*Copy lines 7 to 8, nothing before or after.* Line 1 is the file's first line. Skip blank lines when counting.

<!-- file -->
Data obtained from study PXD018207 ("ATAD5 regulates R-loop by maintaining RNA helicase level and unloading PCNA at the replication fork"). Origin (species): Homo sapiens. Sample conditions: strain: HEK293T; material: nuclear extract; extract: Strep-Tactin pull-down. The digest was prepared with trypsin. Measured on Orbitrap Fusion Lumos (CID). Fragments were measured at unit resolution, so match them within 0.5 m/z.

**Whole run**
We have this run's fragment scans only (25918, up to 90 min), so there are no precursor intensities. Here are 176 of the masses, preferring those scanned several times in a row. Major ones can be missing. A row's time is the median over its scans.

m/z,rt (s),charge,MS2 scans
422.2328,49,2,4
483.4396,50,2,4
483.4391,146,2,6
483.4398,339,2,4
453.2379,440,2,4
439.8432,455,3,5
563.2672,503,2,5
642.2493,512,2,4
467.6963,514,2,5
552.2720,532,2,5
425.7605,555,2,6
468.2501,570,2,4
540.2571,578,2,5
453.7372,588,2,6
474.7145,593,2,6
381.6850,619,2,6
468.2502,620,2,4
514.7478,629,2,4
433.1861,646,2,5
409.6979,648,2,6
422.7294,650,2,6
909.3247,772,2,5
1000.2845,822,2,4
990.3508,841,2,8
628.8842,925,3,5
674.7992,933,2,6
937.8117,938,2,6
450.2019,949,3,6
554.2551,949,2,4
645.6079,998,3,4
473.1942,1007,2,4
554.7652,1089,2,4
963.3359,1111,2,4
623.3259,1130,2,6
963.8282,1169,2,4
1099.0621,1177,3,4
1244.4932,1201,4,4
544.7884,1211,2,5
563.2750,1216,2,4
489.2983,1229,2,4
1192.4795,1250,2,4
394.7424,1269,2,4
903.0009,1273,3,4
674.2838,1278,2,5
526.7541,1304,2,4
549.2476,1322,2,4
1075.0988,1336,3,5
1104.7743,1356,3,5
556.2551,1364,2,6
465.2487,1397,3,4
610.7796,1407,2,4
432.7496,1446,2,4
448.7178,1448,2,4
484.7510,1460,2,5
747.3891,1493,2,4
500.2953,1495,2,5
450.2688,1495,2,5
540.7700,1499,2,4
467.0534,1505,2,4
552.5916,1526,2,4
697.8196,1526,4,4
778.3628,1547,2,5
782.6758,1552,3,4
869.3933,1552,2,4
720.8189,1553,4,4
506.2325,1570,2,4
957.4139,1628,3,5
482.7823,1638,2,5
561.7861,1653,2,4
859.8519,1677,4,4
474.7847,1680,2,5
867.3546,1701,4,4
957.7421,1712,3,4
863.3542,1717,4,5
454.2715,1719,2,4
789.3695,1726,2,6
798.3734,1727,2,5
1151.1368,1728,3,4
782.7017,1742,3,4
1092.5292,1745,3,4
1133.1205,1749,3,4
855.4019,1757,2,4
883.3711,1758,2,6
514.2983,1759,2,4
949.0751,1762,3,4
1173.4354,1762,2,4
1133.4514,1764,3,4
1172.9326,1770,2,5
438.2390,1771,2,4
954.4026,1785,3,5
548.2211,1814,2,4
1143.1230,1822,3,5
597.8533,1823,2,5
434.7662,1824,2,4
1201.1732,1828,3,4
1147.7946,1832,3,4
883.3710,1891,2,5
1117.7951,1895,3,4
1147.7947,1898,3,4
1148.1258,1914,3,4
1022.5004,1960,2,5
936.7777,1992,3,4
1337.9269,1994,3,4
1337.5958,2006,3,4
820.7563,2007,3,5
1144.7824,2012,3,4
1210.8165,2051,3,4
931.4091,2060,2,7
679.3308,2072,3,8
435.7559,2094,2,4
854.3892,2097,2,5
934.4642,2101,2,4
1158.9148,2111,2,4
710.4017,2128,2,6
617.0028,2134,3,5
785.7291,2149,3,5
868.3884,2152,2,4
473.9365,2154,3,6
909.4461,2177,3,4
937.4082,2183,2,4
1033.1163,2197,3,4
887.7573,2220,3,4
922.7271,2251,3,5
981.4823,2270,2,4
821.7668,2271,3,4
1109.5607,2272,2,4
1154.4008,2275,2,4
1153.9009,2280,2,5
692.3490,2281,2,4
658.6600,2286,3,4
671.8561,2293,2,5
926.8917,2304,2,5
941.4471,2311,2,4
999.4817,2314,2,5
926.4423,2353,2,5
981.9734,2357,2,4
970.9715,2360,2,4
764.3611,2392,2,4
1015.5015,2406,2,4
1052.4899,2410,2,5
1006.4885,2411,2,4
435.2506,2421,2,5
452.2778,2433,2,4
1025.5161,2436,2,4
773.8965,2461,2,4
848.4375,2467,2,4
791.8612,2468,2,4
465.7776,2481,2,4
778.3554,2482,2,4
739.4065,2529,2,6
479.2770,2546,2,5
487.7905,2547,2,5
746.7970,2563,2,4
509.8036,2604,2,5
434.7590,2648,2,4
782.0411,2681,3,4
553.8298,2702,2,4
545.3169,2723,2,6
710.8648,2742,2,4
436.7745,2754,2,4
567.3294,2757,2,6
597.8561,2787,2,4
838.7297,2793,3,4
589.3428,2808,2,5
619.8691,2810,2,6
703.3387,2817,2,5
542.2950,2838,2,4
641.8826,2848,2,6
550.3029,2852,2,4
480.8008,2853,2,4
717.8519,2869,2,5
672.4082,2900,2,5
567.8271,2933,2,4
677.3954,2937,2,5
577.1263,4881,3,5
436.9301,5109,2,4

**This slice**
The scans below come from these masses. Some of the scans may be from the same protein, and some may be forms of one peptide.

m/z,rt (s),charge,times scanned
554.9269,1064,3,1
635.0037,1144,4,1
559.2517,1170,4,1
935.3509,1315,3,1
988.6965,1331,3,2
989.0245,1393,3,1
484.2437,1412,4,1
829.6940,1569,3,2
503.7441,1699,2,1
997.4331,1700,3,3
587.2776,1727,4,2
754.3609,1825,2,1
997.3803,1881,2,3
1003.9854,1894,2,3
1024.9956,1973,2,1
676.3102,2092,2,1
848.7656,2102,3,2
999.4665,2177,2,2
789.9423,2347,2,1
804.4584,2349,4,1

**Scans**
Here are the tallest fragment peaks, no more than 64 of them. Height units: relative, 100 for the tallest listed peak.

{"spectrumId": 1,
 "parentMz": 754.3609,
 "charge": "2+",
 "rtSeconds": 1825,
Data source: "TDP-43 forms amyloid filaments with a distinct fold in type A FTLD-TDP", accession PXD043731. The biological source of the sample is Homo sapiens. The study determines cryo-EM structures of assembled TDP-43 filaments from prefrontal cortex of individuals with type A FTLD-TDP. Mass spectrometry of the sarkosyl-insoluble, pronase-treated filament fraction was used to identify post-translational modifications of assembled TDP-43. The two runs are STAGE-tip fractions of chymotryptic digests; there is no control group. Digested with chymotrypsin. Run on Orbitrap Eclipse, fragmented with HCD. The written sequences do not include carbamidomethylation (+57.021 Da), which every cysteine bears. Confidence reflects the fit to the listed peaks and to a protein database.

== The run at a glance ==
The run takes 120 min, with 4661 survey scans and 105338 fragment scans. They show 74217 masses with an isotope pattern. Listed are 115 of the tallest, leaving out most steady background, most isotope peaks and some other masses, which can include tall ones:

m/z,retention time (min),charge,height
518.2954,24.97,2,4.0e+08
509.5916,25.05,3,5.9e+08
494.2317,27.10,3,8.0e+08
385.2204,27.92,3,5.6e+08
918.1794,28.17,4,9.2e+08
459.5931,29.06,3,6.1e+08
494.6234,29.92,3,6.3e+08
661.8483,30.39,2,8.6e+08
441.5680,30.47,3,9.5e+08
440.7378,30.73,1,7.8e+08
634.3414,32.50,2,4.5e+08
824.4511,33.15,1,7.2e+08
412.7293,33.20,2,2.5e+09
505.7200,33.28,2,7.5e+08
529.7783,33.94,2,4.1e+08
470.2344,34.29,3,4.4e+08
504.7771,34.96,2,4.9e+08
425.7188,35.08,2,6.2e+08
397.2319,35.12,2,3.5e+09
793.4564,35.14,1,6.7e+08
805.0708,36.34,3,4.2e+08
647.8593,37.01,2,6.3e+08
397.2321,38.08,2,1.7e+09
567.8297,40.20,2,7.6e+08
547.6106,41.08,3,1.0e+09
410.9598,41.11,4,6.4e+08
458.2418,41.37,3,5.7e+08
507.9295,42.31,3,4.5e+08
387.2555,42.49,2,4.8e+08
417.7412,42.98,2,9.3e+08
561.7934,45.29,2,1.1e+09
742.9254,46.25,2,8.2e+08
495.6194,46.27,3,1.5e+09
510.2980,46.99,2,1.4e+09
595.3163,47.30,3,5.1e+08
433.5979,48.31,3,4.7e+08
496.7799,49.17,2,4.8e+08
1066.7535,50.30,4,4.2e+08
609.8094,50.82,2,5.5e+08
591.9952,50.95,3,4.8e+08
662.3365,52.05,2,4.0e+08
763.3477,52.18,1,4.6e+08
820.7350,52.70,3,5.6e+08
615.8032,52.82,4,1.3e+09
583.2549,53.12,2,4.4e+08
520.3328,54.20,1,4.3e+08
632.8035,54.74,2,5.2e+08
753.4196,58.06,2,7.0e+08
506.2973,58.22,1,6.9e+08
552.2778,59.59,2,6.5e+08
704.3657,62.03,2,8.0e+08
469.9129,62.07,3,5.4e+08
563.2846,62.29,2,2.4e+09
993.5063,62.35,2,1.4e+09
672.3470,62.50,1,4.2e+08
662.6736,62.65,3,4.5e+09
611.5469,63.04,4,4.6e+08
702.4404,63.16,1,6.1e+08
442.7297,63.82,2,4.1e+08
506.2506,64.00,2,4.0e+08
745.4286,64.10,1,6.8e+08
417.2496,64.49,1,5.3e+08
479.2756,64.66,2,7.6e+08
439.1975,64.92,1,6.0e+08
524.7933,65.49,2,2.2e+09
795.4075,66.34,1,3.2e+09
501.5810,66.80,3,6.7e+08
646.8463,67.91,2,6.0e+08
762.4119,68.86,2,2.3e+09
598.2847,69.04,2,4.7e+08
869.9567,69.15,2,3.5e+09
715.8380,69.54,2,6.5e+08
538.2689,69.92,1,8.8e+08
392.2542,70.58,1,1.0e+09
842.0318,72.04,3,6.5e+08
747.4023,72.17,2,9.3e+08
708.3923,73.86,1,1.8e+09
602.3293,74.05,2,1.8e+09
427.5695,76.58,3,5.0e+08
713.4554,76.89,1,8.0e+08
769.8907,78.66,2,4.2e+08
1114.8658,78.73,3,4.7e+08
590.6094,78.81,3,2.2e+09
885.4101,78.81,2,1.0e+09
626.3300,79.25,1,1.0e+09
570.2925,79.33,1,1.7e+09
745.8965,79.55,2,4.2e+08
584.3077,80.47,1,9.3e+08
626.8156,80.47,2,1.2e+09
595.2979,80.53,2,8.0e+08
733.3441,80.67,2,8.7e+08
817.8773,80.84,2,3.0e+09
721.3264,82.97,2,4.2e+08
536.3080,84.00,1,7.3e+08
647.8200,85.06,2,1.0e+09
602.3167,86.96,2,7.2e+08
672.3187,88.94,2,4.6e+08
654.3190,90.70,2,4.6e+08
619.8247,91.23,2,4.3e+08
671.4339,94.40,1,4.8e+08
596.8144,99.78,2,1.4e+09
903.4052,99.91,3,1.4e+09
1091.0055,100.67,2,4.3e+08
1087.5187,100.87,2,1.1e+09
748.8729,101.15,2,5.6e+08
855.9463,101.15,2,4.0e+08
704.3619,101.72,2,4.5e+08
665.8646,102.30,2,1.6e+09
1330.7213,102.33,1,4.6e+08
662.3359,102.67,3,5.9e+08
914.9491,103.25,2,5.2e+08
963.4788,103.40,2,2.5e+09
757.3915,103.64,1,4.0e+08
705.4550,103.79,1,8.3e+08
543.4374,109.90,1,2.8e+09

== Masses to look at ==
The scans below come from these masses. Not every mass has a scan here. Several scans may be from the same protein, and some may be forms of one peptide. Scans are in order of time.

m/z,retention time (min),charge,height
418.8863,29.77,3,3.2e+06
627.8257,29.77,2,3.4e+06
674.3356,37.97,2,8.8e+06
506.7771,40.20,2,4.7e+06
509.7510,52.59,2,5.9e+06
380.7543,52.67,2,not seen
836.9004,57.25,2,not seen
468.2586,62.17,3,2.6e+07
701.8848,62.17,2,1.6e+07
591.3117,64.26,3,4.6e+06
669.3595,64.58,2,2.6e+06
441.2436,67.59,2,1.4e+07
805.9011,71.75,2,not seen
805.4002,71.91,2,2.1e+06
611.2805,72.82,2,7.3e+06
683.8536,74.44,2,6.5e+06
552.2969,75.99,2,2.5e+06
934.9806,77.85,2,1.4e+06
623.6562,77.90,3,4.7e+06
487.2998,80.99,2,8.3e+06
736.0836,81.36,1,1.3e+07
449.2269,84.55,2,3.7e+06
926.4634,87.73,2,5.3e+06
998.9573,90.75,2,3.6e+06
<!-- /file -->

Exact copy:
483.4391,146,2,6
483.4398,339,2,4